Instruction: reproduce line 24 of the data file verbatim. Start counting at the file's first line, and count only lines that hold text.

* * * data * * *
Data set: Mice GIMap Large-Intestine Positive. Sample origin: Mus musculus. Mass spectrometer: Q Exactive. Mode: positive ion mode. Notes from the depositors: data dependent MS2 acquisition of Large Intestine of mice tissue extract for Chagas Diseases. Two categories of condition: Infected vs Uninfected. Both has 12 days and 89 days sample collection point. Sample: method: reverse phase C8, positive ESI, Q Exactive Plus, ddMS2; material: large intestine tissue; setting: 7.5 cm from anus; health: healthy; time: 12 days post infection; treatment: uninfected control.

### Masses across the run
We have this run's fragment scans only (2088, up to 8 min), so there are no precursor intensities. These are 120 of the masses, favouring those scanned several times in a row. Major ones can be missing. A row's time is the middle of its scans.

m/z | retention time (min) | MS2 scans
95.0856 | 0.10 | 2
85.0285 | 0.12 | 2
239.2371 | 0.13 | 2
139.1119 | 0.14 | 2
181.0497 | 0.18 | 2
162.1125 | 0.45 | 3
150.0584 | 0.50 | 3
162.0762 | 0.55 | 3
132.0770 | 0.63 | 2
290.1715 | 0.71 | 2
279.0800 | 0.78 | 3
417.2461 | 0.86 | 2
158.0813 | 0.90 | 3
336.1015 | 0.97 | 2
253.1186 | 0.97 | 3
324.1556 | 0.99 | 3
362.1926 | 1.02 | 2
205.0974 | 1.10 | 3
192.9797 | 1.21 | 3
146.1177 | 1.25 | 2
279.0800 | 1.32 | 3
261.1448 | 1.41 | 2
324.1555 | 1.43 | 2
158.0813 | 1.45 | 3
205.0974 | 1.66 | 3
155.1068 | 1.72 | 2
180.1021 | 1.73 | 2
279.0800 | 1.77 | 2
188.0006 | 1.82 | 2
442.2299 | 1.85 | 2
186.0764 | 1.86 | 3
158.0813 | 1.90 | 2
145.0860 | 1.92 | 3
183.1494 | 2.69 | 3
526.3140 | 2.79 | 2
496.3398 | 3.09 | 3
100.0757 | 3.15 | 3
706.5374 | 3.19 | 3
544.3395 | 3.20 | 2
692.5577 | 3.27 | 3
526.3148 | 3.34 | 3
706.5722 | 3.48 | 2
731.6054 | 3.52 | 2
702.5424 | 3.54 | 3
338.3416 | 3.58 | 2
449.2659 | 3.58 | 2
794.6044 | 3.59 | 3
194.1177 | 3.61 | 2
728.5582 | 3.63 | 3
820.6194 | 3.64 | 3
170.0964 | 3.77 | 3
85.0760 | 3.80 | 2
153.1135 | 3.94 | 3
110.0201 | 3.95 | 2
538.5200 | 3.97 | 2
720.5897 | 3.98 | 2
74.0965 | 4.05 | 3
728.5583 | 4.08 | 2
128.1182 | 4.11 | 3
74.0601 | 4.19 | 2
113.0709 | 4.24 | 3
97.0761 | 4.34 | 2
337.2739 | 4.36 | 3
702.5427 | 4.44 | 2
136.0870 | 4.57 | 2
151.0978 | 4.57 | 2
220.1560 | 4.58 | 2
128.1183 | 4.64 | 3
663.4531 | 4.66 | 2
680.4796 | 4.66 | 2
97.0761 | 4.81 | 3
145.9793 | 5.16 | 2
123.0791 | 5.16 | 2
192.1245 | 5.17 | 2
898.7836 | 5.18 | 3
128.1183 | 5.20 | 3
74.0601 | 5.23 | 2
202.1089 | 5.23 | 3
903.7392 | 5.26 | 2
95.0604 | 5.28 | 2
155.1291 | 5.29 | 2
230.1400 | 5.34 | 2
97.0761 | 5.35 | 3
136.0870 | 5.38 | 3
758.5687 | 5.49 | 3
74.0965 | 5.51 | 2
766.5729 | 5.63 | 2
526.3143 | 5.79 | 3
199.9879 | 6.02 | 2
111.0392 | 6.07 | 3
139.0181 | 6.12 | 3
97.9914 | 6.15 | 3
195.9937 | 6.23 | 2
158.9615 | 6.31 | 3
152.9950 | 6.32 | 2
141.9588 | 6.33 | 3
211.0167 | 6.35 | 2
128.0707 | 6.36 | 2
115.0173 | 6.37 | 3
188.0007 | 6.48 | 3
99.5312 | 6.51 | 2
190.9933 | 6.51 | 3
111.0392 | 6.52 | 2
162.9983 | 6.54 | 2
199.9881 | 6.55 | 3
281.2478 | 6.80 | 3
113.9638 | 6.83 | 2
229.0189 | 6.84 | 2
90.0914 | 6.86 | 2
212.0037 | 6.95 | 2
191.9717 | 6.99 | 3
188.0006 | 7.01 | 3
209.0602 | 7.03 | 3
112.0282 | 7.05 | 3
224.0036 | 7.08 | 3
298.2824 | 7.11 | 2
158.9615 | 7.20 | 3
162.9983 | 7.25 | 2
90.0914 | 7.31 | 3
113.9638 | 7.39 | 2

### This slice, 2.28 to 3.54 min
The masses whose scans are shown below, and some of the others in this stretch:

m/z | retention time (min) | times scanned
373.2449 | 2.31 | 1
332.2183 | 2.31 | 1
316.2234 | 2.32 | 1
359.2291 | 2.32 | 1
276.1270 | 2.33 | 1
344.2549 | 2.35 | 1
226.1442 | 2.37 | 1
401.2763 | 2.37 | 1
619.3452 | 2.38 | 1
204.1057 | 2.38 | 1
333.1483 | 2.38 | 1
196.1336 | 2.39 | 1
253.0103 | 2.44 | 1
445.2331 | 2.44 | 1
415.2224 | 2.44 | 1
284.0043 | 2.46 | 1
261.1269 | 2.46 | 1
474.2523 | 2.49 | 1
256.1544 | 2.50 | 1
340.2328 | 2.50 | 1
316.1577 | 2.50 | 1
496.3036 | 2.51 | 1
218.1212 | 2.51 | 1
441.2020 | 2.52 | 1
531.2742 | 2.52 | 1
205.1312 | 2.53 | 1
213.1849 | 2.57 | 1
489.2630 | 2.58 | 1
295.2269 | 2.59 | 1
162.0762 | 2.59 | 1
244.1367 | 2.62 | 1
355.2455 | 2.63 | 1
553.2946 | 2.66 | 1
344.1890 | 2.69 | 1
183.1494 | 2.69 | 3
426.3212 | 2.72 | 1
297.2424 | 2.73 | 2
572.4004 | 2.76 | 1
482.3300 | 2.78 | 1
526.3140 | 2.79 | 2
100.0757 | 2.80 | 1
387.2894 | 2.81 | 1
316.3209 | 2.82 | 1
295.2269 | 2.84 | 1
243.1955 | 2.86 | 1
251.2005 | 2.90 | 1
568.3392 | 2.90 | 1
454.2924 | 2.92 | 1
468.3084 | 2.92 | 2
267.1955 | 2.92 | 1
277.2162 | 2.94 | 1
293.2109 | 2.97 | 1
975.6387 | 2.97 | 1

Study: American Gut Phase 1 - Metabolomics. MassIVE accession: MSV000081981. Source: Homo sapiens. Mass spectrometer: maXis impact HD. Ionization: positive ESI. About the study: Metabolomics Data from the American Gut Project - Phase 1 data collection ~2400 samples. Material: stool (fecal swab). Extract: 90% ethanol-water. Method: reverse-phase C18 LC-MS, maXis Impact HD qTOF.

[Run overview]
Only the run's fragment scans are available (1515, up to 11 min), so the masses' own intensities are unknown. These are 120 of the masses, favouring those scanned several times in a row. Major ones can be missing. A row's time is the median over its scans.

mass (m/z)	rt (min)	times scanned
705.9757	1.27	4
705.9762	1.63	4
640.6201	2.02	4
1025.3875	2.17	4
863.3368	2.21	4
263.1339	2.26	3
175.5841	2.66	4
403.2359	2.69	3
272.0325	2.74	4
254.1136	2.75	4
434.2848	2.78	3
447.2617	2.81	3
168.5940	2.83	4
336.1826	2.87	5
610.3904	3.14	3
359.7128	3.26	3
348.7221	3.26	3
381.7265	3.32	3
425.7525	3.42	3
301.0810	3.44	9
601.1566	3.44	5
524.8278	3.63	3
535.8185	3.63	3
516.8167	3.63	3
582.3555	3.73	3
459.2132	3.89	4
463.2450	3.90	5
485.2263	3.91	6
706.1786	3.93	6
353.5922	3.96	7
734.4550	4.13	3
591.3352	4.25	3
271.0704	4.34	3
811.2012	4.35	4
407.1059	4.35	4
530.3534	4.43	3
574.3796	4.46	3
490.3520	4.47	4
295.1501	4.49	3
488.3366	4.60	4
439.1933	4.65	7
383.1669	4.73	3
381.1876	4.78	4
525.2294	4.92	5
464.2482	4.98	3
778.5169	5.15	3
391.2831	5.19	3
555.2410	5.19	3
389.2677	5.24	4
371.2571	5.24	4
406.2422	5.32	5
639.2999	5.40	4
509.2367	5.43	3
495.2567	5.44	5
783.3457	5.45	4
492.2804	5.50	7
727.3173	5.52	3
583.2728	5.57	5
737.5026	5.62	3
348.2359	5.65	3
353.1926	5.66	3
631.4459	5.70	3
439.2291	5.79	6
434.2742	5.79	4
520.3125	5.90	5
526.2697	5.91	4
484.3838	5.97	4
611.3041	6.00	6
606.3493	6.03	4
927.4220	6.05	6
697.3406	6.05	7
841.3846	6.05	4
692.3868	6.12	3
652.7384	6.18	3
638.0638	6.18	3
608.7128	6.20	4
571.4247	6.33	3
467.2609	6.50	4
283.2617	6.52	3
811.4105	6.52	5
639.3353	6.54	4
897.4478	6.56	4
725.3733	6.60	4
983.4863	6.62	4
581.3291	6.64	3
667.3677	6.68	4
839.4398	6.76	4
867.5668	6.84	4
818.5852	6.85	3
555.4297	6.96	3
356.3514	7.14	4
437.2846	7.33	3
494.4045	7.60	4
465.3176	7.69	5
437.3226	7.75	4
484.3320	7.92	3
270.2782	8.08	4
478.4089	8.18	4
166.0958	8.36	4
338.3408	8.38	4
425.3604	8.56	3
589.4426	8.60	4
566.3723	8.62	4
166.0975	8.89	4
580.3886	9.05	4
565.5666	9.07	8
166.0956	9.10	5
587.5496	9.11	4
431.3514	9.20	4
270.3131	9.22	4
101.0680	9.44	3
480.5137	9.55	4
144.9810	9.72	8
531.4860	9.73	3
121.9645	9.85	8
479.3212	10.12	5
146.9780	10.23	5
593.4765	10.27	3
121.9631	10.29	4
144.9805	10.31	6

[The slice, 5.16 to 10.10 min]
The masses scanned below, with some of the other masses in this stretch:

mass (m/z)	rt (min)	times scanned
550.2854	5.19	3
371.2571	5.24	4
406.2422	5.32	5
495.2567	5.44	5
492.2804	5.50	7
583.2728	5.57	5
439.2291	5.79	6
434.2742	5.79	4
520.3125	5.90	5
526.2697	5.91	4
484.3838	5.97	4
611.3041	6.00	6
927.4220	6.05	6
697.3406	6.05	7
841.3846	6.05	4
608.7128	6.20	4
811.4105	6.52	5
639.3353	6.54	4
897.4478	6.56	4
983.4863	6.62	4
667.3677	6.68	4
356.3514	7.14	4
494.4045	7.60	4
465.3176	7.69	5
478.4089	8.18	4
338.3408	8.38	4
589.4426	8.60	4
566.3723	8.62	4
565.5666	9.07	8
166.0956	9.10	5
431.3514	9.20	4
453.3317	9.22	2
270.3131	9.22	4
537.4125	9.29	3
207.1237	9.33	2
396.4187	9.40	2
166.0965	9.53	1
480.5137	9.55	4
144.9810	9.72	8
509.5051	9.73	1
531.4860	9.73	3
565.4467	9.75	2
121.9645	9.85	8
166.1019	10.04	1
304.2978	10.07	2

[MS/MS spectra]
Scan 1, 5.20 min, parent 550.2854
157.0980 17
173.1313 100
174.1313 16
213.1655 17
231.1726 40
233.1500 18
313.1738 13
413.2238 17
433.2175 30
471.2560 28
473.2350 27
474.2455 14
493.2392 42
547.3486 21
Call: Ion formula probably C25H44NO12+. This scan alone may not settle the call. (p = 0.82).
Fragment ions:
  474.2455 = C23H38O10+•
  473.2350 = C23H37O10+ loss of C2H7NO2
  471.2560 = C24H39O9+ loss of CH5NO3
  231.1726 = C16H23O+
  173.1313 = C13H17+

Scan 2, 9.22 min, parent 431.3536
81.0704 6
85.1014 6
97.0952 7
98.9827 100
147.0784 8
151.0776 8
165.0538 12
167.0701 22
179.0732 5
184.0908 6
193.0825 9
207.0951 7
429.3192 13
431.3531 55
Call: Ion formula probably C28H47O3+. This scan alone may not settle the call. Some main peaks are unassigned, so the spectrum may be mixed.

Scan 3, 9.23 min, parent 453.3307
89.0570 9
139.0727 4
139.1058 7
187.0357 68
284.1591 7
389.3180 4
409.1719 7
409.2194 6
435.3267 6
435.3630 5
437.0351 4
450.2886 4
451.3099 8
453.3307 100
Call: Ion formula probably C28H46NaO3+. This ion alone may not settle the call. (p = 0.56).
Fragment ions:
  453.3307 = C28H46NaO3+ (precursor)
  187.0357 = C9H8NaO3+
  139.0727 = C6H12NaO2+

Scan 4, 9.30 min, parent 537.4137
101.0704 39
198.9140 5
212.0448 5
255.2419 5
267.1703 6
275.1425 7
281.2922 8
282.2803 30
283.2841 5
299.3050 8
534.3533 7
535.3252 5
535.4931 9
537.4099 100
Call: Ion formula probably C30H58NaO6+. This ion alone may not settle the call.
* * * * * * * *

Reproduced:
146.1177 | 1.25 | 2